The Caribbean Hotel and Tourism Association (CHTA) is strongly urging Caribbean governments to consider carefully the impact of leveling high air travel-related taxes and fees on travel demand as the struggling island nations wrestle with balancing budgets.
CHTA’s Director General and CEO Frank Comito, speaking last Friday following the International Air Transport Association’s (IATA) Aviation Day conference in Barbados, said that the CHTA recognizes the fiscal challenge facing the Caribbean, but warned that taxes on travel may push tourists to choose other, less expensive destinations.
The conference, which was sponsored by IATA, the Caribbean Development Bank (CDB) and the Latin American and Caribbean Air Transport Association, shared reports from IATA and the CDB that reinforced the importance of policies which can stimulate travel into and within the region.
The CDB and IATA cited high aviation taxes and fees, regulatory barriers and operational deficiencies as obstacles to stimulating more travel, and by extension economic growth. The research clearly points to the reduction in travel demand as costs increase, said Comito.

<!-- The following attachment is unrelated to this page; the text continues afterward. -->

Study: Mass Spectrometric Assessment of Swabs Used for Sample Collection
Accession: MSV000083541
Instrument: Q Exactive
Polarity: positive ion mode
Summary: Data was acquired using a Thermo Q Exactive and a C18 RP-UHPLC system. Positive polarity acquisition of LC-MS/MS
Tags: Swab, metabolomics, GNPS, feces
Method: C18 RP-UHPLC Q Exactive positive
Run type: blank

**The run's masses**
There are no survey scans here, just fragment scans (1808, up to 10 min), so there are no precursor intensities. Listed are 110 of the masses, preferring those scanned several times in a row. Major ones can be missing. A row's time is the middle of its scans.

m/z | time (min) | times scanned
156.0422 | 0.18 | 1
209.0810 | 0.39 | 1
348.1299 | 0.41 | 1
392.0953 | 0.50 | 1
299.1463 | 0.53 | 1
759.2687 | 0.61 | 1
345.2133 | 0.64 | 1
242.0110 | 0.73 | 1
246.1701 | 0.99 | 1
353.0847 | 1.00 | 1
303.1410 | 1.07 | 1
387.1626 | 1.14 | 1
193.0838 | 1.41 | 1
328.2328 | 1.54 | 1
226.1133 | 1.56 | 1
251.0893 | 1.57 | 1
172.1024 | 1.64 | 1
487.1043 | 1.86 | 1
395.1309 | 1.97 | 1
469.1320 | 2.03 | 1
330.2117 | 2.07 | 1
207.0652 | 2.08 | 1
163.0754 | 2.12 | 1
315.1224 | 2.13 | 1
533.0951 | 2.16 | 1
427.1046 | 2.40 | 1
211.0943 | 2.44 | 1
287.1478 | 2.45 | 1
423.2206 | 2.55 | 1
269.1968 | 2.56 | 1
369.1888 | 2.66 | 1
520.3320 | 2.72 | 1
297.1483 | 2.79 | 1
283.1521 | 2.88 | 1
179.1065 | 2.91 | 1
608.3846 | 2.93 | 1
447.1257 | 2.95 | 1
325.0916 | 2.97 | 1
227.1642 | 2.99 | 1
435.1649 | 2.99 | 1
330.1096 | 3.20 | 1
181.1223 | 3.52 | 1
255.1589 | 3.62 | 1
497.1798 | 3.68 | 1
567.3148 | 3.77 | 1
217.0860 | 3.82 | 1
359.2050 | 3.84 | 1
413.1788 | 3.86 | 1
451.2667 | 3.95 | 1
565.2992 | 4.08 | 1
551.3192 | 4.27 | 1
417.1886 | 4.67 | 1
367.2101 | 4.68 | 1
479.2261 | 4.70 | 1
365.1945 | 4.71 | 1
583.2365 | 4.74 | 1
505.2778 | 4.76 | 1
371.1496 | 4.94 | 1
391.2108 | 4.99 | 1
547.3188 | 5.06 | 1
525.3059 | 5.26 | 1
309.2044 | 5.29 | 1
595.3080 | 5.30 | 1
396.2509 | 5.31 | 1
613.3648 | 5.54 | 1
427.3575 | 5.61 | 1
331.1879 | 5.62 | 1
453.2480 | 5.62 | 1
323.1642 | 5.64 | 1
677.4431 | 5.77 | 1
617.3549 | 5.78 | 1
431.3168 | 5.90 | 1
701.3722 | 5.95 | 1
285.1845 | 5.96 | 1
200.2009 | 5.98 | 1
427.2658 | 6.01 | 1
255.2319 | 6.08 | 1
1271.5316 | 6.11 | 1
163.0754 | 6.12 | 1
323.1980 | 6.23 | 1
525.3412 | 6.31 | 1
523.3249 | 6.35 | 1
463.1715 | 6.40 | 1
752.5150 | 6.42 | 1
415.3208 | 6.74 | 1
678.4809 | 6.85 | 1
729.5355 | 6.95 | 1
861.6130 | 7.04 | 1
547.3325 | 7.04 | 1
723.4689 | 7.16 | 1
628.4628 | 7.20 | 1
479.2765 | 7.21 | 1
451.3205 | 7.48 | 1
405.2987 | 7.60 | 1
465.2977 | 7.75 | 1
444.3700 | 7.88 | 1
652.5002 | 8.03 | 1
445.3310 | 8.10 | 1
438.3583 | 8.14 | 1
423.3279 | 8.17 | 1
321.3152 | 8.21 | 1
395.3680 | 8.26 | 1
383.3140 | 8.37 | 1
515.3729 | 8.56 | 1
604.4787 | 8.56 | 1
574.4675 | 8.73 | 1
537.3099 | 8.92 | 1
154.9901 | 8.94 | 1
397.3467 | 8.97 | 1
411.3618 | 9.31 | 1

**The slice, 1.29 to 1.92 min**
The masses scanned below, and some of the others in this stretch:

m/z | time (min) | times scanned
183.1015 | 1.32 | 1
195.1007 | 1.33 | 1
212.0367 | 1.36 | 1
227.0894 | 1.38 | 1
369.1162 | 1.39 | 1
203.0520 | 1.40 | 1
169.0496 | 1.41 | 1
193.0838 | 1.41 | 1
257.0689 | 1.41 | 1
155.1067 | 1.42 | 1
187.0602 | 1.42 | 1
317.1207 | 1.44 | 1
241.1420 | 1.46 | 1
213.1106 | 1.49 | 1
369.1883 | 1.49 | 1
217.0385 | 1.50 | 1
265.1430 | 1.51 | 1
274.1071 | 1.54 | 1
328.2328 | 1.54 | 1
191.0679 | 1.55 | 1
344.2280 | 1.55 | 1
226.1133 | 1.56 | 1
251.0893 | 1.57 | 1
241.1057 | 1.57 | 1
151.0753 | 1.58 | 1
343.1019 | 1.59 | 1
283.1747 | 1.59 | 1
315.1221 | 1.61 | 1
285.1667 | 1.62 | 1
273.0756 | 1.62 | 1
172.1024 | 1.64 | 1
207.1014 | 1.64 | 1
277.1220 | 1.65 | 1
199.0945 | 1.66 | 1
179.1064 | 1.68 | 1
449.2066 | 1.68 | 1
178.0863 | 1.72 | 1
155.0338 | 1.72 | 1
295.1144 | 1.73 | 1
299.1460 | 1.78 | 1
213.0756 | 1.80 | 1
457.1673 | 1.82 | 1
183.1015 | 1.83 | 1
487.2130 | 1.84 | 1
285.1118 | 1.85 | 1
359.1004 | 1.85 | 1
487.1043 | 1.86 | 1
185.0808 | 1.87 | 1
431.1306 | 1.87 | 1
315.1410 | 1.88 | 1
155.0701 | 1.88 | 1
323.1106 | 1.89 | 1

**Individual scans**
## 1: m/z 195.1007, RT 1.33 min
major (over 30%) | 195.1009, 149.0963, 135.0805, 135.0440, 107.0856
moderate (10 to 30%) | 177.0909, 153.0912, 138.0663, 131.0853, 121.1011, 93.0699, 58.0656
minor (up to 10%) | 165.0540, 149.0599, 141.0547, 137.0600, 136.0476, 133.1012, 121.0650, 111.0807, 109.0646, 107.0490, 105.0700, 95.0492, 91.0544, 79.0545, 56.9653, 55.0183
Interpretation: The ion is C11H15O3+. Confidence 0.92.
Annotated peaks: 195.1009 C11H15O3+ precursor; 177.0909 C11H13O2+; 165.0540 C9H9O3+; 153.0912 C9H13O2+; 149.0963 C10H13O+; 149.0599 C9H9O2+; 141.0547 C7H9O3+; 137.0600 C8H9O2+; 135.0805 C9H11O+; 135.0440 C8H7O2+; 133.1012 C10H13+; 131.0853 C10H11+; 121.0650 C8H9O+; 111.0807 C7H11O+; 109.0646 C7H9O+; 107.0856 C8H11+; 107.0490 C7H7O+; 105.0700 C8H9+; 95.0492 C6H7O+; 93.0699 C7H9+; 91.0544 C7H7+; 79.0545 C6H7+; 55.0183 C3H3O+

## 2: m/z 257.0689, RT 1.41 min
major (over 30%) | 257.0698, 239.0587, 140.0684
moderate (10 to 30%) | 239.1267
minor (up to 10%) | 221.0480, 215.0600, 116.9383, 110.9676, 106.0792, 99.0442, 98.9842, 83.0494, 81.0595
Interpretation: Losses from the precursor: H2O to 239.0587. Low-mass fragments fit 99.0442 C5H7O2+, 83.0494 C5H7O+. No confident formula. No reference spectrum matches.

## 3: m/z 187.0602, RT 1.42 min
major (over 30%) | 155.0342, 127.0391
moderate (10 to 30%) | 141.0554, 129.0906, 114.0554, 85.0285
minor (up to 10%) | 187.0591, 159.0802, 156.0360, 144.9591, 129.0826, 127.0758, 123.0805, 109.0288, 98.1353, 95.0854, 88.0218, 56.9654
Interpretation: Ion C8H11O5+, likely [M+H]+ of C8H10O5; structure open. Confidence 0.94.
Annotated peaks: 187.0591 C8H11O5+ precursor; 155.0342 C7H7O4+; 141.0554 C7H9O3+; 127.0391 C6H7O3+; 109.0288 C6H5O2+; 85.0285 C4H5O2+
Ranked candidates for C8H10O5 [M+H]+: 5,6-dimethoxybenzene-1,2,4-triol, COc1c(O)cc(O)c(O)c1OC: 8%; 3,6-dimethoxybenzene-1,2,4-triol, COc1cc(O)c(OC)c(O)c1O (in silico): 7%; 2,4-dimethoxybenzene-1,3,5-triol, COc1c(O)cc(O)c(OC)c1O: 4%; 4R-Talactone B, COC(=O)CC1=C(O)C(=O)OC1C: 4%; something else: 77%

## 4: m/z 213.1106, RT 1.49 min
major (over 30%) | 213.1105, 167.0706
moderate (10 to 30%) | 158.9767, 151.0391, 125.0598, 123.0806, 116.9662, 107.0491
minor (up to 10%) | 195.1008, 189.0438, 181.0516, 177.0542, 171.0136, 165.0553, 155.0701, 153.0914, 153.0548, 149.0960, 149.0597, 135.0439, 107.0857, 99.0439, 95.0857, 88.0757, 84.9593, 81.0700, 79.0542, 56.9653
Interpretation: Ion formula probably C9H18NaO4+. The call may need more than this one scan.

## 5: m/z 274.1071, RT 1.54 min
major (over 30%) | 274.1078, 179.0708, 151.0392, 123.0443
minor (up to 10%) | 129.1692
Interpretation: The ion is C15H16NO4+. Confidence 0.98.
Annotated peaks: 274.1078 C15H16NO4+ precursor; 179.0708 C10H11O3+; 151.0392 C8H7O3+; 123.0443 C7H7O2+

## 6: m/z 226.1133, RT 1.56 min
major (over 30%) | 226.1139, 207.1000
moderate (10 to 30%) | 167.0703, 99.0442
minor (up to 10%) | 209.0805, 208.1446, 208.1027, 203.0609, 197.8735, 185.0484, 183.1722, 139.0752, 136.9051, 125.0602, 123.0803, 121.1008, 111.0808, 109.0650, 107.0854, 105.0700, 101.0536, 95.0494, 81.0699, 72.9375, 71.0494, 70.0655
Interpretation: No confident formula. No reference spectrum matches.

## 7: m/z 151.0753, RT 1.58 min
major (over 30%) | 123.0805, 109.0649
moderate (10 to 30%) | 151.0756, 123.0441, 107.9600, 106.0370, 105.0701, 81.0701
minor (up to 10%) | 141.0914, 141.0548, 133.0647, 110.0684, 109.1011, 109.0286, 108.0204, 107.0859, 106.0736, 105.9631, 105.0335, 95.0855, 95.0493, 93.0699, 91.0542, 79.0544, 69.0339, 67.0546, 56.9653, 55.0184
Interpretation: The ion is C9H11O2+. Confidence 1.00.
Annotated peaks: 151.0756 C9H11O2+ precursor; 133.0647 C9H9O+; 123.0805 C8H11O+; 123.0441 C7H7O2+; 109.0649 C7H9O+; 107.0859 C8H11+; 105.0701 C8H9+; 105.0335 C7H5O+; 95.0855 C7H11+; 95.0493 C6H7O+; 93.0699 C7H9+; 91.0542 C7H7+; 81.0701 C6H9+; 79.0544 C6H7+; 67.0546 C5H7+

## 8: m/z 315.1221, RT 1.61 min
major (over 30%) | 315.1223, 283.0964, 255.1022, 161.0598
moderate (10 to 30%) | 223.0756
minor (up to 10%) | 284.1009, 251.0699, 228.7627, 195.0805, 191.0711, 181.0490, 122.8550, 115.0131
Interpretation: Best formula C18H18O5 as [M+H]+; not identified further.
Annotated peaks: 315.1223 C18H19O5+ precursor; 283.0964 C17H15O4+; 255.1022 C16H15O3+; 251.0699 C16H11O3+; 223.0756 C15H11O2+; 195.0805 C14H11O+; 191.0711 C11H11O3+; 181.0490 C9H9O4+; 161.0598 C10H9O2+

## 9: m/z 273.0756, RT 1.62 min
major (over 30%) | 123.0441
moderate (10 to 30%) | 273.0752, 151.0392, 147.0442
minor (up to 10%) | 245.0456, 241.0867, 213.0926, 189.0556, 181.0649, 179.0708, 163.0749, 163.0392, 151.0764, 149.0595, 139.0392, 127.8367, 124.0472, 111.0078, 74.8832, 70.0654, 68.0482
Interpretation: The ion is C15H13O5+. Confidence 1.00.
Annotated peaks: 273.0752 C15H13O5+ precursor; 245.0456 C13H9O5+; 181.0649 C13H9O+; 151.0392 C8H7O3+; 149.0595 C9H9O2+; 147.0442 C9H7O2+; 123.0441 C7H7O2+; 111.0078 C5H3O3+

Not only would the government see fewer tax revenues, but local businesses would likely suffer, Comito contended: “High upfront taxes also typically adversely affect on-island spending by visitors who do come. They will either opt for shorter stays or spend less on activities, restaurants and attractions to offset the additional cost.”
The region saw this happen in 2010 and the immediate years following, he recalled, “as the United Kingdom imposed large duties on travelers to, from and through their country. As the cost of family travel increased by hundreds of dollars, travel demand declined, impacting net tax revenue and employment in those Carib-bean destinations which had a high percentage of UK-based and transient travelers.”
At that time, Barbados successfully led a regional lobby against the air passenger duties and eventually the UK modified the duties, which helped restore travel demand to the region, noted Comito.
While Caribbean tourist arrivals have grown in recent years, the region continues to lose global market share and growth within the region. Travel is currently heavily skewed to less expensive destinations.
CHTA cited data from the World Travel and Tourism Council and the Caribbean Tourism Organization showing an erosion of market share and disproportionate visitor arrivals growth. Likewise, intra-Caribbean travel has declined significantly as the cost of travel within the region has skyrocketed.
Comito represents the region’s largest private sector tourism organization. He suggested that greater awareness of the impact of travel and tourism on local economies was needed at a critical time for the Caribbean.
“We need to incentivize travel on the front end. Taxing outputs has proved to be a more successful strategy than taxing inputs.”